Permanent Link: http://ncf.sobek.ufl.edu/NCFE003219/00001

Material Information

Title: Brothers in Arms William Faulkner's Southern Family and the Fraternal Struggle for Progress
Physical Description: Book
Language: English
Creator: Geer, Drew
Publisher: New College of Florida
Place of Publication: Sarasota, Fla.
Creation Date: 2003
Publication Date: 2003

Subjects

Subjects / Keywords: Faulkner, William
Brothers
Family
Genre: bibliography   ( marcgt )
theses   ( marcgt )
government publication (state, provincial, terriorial, dependent)   ( marcgt )
born-digital   ( sobekcm )
Electronic Thesis or Dissertation

Notes

Abstract: This thesis examines both biological and symbolic fraternal relationships within the familial communities of William FauUmer's fictional world. The families and family-like communities play a foremost problematic role in Faulkner's fraternal relations. Inevitably, these brothers are individually locked in a self-enclosed circle of the family. Each brother struggles to separate himself from the burdensome family. The problematic presence of the family represents the legacy of a racist patriarchal southern culture. Faulkner's brothers struggle to escape their fathers, who either commit incest or miscegenation -- which is culturally unacceptable in this racist system -- or are incompetent fathers. This emphasis on the paternal presence reveals the dominant role of the patriarch in the ideology of Faulkner's world. The brothers attempt to free themselves from the patriarch in order to come to terms with their own sociohistorical place within the South, which Faulkner situates between 1830 and 1940, a time period that envelops the plantation slavery system and its similarly divisive segregated aftermath. Faulkner's brothers attempt to achieve progress in this divided world. In the case of the Bundren and the Compson brothers in As I Lay Dying (1930), Flags in the Dust (1927), and The Sound and the Fury (1929), separated, biological brothers are not able to make any significant progress and fail to produce any historically effective change. In The Unvanquished (1938), Absalom, Absalom! (1936), and Intruder in the Dust (1948), symbolic brothers collaborate in order to challenge the patriarchal heritage. In Absalom, Absalom! and Go Down, Moses (1942), the fraternal relationships create twinships through narrative collaboration, which begins a gradual process of historically effective change by the inclusion of multiple narrative voices.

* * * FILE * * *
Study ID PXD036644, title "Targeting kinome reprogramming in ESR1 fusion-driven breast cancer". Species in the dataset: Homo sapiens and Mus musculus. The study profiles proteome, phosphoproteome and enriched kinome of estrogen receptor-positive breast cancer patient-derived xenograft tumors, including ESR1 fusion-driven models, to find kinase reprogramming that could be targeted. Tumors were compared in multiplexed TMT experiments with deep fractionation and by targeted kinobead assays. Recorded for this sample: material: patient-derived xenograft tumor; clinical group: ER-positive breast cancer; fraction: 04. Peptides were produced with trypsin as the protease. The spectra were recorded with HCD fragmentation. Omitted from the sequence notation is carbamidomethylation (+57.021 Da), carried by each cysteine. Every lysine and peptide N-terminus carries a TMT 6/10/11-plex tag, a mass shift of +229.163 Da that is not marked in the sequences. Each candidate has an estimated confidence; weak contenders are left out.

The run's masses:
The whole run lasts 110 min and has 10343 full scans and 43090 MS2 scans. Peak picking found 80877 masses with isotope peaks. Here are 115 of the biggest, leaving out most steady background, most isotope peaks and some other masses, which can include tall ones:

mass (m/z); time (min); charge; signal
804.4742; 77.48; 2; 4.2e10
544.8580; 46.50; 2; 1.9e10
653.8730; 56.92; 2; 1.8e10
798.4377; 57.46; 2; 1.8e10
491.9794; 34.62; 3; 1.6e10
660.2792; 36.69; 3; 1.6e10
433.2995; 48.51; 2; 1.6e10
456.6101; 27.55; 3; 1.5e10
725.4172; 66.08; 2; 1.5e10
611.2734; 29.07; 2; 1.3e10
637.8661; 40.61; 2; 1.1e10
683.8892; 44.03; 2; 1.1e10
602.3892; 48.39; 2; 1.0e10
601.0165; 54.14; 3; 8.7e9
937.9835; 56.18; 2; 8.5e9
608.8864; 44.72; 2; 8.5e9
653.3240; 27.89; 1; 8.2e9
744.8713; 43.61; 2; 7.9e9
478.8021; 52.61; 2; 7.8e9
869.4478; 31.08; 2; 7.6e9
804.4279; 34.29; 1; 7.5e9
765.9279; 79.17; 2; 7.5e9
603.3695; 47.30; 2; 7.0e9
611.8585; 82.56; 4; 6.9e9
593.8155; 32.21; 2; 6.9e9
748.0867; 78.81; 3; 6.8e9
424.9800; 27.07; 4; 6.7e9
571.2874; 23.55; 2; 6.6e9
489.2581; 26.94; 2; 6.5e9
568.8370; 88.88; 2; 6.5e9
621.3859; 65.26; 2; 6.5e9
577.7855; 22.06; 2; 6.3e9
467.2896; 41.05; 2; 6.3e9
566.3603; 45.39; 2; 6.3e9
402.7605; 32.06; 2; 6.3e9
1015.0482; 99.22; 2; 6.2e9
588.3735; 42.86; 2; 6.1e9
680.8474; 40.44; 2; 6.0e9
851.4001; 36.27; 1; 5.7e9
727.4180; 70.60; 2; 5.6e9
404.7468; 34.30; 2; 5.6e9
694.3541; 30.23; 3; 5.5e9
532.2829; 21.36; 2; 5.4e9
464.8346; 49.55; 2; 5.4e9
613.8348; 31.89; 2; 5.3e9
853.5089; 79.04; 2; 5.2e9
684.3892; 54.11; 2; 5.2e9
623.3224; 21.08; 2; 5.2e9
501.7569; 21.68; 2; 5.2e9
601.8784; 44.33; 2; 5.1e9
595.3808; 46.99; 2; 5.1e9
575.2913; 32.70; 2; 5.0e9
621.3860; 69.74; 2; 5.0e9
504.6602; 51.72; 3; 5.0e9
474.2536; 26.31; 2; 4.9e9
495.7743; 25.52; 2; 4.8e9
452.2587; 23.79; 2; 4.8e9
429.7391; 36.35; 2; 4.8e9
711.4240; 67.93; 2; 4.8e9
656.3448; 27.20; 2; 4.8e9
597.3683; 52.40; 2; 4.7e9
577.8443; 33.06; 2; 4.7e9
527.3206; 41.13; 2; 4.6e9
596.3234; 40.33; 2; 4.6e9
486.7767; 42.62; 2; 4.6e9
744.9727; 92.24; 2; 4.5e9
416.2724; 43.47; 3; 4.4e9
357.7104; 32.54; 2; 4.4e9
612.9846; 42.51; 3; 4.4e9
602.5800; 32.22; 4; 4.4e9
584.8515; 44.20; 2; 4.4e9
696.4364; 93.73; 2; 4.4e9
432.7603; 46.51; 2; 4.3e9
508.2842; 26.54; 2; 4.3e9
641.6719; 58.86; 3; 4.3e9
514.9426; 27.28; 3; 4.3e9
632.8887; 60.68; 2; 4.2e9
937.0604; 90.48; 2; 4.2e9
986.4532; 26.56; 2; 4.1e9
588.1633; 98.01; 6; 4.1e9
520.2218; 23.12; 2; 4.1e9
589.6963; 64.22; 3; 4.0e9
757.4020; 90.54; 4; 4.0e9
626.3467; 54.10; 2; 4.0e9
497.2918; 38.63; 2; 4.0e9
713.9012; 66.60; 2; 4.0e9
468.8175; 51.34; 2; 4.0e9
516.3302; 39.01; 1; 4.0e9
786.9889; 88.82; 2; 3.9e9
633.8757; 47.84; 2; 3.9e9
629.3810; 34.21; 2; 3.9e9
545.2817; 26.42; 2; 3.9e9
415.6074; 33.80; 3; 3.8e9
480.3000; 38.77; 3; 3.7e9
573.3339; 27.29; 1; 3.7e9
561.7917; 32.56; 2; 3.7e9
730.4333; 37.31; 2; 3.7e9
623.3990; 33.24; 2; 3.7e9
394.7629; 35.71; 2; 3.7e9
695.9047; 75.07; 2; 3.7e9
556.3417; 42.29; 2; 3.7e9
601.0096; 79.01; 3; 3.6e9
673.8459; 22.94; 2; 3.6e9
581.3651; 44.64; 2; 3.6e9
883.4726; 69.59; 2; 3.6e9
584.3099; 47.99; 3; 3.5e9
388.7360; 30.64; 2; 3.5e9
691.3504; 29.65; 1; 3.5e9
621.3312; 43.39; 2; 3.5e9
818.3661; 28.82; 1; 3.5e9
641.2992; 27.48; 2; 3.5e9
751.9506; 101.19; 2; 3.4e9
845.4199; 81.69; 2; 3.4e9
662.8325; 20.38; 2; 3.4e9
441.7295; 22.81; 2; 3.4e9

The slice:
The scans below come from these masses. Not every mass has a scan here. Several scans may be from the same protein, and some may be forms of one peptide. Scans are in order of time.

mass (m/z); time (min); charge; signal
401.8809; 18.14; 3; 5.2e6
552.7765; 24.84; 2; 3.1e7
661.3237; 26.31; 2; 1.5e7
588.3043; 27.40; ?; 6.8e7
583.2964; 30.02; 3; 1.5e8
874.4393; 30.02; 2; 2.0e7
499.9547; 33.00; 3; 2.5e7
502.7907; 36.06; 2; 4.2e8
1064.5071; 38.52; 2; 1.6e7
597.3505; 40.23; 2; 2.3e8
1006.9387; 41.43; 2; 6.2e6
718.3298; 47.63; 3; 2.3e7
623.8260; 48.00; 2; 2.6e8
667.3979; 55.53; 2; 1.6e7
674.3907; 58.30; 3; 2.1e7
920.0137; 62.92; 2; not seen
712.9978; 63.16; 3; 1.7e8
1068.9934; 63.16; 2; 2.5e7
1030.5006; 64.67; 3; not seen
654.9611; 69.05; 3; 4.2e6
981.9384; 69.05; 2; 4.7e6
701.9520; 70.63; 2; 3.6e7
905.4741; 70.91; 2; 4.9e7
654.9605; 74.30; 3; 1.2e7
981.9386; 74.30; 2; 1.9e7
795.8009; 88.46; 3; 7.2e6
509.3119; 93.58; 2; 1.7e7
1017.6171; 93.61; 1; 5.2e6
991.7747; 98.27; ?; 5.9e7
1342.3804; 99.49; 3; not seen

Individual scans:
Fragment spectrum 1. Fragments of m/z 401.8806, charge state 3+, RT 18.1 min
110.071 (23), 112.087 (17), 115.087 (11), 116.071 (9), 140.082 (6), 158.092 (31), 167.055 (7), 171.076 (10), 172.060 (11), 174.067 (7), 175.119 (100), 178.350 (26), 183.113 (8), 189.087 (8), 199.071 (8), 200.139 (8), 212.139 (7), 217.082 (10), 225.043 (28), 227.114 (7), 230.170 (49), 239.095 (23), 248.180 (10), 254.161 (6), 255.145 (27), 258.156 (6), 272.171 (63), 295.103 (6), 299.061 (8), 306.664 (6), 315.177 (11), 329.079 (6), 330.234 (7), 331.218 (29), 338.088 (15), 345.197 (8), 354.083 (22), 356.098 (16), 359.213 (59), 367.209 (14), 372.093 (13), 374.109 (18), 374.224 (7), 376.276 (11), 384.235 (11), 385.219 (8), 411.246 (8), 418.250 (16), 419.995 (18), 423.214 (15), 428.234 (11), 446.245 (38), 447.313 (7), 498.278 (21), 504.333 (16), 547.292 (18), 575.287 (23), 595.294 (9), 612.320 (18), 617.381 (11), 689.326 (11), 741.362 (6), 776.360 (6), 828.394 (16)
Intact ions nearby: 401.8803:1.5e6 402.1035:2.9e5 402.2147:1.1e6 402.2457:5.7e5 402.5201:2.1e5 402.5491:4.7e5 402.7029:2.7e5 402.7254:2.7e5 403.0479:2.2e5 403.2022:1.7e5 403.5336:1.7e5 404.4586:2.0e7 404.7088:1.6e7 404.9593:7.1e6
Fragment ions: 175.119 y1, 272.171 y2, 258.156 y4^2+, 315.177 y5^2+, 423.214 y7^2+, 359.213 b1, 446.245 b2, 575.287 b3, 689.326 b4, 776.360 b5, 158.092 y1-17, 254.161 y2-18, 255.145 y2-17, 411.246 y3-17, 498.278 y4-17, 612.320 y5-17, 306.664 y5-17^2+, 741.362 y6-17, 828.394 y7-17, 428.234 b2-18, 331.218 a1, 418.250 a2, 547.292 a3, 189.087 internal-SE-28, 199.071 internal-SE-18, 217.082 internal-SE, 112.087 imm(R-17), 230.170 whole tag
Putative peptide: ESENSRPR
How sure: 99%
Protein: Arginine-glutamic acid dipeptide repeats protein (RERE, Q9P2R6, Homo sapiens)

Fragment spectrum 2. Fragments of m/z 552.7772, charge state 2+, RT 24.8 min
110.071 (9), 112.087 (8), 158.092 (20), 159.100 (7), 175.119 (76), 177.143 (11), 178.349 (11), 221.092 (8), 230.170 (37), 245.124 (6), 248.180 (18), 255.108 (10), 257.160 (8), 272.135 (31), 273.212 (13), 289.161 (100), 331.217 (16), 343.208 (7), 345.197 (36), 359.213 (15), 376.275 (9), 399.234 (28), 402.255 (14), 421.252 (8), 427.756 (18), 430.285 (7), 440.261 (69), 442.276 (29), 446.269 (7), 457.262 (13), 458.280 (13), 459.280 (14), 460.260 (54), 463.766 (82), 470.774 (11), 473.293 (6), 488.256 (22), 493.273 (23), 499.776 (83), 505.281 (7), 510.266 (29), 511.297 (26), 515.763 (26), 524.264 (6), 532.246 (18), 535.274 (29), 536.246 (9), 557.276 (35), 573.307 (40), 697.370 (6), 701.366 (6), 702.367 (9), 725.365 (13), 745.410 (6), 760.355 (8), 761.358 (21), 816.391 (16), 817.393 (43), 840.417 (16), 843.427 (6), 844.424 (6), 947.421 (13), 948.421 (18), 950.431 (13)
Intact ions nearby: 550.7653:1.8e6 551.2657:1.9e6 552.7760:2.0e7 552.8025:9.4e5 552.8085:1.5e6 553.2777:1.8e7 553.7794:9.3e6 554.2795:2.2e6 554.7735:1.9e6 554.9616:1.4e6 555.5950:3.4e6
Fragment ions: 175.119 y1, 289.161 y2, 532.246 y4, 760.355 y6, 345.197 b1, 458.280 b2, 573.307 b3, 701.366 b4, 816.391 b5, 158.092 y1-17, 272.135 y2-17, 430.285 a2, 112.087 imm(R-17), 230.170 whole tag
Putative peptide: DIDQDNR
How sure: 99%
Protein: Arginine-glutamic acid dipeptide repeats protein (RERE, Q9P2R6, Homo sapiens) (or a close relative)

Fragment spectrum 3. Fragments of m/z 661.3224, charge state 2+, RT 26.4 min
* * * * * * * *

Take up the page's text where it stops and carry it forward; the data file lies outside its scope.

Statement of Responsibility: by Drew Geer
Thesis: Thesis (B.A.) -- New College of Florida, 2003
Electronic Access: RESTRICTED TO NCF STUDENTS, STAFF, FACULTY, AND ON-CAMPUS USE
Bibliography: Includes bibliographical references.
Source of Description: This bibliographic record is available under the Creative Commons CC0 public domain dedication. The New College of Florida, as creator of this bibliographic record, has waived all rights to it worldwide under copyright law, including all related and neighboring rights, to the extent allowed by law.
Local: Faculty Sponsor: Dimino, Andrea

Record Information

Source Institution: New College of Florida
Holding Location: New College of Florida
Rights Management: Applicable rights reserved.
Classification: local - S.T. 2003 G2
System ID: NCFE003219:00001